|The Nokia C3 is part of Nokia’s new lineup of messaging phones, which includes the E5 and C6. As its name implies (the further along the alphabet and the higher the number, the more advanced the phone), the C3 is a basic and budget phone which will appeal to hardcore texters and social networkers (simply put, most of the younger generation). The main highlights of the phone are its full QWERTY keyboard and Social Network Service (SNS) enhancement, and not forgetting its affordability.
As mentioned earlier, messaging is the C3’s forte. The QWERTY keyboard is a joy to use, even for first-timers (although it will take a little getting used to for them, naturally). The C3 also makes messaging a breeze with its various sending options – no more wasting time finding the send-to contact. What’s more, messages are stored in conversations with contacts, making them a lot easier to keep track of. The C3’s email support is basic, but gets the job done, with support for SSL, POP3, IMAP4 and SMTP. Another feature of the phone is Instant Messaging (IM). Ovi Chat is one of the C3’s native apps, hence it is quick to load, and users can choose to stay connected even when it’s not visibly running. Ovi Chat has pretty complete functionality and allows users access to Windows Live Messenger, Yahoo Messenger and Google Talk, in addition to Ovi Chat. The Communities application connects users to Facebook and Twitter. When users are logged in to one of the two sites, Communities will display messages received through the site as well as the sender, on the homescreen. The app takes a while to load (it being a J2ME app) if users wish to use it to post replies.
In addition to its messaging prowess, the C3 covers its basics pretty well too. In-call and loudspeaker sound is loud and clear, but the phone vibration could be a little stronger.
The C3’s 2 Megapixel camera is capable of snapping photos with a resolution of 1600 x 1200 pixels. This is where the C3’s compromise for affordability is most evident. Those into photography will be appalled by the very limited settings. Its slow shutter speed and lack of autofocus and flash translate into disappointing images. Photos are severely lacking in detail and show a high level of noise. All in all, it is decidedly subpar even for a 2 Megapixel camera.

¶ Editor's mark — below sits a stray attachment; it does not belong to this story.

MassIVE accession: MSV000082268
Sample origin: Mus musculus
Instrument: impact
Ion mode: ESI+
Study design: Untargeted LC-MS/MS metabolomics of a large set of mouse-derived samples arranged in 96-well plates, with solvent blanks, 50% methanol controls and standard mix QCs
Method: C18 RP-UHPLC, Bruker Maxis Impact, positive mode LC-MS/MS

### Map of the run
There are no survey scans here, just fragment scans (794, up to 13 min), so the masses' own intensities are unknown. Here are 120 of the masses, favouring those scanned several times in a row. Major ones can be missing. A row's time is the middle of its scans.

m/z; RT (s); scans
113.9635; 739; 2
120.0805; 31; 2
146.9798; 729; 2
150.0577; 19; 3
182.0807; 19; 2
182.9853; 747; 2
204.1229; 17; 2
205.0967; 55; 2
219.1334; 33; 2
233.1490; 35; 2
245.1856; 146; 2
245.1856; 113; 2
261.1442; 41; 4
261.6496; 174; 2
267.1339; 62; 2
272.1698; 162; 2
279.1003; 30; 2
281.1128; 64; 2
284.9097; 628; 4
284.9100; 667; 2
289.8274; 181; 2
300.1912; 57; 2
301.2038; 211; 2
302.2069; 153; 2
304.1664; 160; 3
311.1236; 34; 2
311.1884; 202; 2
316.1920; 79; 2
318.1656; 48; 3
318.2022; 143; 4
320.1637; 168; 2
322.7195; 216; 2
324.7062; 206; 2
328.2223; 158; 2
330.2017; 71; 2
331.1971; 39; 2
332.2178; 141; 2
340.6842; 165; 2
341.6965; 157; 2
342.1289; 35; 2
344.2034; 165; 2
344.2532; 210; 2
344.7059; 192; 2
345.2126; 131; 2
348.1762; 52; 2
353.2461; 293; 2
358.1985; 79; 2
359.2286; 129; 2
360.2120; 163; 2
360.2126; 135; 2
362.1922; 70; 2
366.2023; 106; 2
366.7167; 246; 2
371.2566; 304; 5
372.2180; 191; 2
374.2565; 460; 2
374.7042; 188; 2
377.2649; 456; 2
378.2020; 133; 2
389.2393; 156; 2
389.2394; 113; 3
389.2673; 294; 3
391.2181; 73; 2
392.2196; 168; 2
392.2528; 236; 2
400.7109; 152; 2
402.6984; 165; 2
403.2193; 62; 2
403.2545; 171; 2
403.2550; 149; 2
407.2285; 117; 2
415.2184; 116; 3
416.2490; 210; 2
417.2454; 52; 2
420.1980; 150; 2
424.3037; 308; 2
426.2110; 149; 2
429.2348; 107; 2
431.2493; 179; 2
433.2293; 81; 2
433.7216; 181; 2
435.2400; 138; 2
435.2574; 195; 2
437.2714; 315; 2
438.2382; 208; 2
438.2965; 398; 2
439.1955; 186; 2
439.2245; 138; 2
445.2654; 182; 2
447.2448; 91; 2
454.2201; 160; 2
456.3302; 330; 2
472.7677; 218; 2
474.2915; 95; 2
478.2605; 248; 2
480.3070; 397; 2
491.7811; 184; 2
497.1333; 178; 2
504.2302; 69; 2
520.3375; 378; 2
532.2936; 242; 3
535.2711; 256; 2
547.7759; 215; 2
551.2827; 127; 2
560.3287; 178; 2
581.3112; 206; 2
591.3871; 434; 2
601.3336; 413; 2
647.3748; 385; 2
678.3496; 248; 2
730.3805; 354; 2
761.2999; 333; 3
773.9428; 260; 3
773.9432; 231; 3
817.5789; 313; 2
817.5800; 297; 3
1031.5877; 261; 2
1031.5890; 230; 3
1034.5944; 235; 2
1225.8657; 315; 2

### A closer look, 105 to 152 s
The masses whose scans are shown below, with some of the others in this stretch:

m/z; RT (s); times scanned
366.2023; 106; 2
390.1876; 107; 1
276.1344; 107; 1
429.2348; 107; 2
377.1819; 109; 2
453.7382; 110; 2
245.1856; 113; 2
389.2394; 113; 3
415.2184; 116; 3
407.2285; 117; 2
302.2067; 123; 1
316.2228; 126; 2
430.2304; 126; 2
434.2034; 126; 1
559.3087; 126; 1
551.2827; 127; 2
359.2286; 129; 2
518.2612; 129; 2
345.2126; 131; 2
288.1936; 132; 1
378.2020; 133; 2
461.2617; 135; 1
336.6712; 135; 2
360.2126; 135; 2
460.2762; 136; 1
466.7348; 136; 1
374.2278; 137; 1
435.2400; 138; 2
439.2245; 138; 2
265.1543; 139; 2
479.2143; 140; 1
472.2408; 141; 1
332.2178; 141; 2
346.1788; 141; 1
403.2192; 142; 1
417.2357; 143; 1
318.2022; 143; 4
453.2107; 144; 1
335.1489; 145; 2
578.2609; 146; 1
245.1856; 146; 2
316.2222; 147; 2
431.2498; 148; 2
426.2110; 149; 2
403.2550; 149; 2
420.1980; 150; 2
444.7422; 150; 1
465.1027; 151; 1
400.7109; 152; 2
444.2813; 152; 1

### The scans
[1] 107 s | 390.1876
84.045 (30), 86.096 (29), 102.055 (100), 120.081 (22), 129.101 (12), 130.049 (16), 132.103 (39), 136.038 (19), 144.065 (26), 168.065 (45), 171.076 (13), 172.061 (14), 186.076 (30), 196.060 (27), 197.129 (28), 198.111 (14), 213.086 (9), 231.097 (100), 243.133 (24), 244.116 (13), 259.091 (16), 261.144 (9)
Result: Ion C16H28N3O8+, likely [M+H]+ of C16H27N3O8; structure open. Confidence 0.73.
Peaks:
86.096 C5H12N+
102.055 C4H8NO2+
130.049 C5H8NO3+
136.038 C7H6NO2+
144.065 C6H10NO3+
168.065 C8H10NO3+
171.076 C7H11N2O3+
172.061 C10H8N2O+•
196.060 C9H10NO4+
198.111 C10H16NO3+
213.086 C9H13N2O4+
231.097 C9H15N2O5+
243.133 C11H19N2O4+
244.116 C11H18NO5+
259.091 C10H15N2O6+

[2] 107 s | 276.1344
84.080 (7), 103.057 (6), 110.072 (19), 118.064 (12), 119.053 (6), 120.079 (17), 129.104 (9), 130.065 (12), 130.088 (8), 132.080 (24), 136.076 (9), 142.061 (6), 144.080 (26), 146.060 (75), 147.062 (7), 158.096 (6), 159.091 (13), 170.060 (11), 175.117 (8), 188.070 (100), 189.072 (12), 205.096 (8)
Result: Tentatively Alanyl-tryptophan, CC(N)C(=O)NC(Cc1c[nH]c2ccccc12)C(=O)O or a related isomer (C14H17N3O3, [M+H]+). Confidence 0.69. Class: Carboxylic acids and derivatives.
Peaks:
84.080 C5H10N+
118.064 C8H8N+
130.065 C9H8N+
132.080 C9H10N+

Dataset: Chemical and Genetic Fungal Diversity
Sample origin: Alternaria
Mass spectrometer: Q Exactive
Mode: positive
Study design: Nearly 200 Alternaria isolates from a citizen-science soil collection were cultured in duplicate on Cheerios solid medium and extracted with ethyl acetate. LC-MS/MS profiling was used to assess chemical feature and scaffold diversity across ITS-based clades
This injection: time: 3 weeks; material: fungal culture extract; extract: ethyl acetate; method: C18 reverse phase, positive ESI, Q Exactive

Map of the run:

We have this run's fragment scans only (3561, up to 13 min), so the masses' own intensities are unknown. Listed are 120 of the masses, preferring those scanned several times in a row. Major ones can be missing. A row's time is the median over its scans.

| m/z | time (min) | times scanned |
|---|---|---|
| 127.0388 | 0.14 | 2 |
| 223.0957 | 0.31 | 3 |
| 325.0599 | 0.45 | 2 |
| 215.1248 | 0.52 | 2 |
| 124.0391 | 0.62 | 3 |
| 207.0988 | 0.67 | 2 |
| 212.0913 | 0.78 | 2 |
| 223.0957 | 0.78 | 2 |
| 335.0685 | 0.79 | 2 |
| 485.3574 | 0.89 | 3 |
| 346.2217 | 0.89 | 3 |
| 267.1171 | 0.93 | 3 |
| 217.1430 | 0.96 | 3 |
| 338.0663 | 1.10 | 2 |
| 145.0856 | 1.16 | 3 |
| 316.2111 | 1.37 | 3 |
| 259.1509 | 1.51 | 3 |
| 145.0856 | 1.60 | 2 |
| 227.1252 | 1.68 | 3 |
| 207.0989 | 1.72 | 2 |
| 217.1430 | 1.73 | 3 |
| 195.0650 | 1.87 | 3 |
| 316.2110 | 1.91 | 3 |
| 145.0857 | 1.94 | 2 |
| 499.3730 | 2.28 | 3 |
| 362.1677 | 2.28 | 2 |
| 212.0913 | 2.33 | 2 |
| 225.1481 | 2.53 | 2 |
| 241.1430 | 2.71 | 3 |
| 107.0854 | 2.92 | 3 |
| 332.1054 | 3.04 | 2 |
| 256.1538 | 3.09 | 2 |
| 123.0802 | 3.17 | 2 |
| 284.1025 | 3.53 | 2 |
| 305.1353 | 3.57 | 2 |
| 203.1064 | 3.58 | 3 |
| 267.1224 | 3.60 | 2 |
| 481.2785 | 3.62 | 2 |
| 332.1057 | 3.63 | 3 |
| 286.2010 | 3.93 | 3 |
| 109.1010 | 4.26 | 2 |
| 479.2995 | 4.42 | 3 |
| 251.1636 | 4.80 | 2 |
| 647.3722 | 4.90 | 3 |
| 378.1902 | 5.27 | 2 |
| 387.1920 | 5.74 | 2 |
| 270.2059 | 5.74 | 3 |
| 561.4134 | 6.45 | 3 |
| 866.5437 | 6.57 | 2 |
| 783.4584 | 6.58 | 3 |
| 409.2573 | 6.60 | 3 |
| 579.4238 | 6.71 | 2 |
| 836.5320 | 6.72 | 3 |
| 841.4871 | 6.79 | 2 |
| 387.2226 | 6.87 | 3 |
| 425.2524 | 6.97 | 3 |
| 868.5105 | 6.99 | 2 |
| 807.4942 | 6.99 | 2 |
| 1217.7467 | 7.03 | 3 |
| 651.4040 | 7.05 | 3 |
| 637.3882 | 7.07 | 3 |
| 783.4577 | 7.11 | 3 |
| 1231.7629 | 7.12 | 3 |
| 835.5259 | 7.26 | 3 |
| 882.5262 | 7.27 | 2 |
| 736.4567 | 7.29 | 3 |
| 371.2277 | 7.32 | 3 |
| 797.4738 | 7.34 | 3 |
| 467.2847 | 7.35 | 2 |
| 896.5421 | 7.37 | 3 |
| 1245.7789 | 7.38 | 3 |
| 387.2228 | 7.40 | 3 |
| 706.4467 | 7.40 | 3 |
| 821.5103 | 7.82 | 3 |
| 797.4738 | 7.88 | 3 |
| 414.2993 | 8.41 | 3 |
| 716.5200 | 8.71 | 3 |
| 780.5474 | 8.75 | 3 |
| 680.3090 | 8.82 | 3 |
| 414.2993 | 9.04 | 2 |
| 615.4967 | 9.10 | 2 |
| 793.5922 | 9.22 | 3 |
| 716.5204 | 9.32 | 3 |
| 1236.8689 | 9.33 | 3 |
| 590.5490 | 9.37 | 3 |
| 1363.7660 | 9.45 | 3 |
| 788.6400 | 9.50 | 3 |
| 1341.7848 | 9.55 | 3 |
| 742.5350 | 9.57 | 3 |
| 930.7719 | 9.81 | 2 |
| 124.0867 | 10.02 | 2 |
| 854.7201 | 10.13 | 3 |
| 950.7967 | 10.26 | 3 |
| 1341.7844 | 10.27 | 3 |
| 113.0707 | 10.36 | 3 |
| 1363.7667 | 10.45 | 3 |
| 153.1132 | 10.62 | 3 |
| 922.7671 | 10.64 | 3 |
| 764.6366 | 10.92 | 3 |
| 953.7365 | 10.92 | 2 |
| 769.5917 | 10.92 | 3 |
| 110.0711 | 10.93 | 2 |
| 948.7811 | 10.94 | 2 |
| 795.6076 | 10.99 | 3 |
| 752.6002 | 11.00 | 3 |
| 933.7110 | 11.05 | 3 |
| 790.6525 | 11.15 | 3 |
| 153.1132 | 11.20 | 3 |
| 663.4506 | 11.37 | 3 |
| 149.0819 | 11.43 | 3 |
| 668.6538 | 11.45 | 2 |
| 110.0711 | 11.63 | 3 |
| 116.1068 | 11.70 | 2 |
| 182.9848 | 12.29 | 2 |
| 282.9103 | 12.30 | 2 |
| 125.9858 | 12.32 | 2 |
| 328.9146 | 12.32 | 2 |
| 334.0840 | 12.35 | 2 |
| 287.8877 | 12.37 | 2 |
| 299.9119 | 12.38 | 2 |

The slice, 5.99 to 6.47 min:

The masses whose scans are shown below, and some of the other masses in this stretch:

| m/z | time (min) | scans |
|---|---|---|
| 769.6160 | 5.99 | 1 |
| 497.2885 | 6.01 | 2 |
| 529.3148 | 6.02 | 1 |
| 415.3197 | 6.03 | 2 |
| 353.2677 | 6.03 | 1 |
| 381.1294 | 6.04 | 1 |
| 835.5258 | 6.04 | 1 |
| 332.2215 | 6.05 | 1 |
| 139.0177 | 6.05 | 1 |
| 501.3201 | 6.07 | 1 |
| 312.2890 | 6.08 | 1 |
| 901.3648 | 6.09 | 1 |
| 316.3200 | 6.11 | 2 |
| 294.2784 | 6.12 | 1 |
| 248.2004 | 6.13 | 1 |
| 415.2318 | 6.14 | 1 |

Video recording is equally mediocre – the camera shoots at a QVGA resolution of 320 x 240 pixels or QCIF 176 x 144 pixels, and manages 15 – 20 fps. Apart from MMS, users will be hard pressed to find any use for the video recording feature.
The C3’s music player is basic, and supports WMA, MP3, AAC, AAC+ and eAAC+ formats. There is a 3.5mm audio jack which allows users to use their favourite headsets with the phone. Audio quality is quite good with clear sound produced through the phone speaker as well as through headsets. However, audio volume through the headset is a tad low, even when cranked up to the maximum. The video player is not anything to shout about either. It supports up to QVGA H.263, H.264, AVI, MPEG-4 and WMV files. Playback is often laggy due to the C3’s paltry 64MB RAM.
The C3 offers nothing exciting in terms of connectivity but taking into account its price, it is not half bad. WiFi is not a feature you see in most budget phones (it is often absent in midrange ones too), so the fact that the C3 has it is a major plus point. It supports 2G (GSM/EDGE) but not 3G. EDGE is sufficient for IM, social networking and light web browsing; heavy data transfers will require WiFi connectivity. Local connectivity comes in the form of microUSB v2.0 and Bluetooth with A2DP support for audio streaming to Bluetooth headsets. Strangely, the phone cannot be charged through USB – an inconvenience indeed. The C3 also supports up to 8GB microSD cards and the good news is they’re hot swappable.
The C3 comes with a Nokia web browser and also the Opera Mini browser. The former cannot be used to browse the web; it is used only for “Web Services”, for instance, when accessing Nokia’s mobile site, MySpace, AccuWeather and so on. For browsing, the Opera Mini browser is the solution, and an excellent one at that. Opera renders the pages on its servers, compresses the images and sends them to the phone in a much smaller size. This considerably lowers the amount of data transferred, therefore cutting down on data charges as well as page loading time.
The BL-5J 1320mAh battery that powers the C3 provides up to 7 hours of talk time and 800 hours of standby time. It is adequate but hardly impressive, considering the lack of advanced features like 3G.
Pros and Cons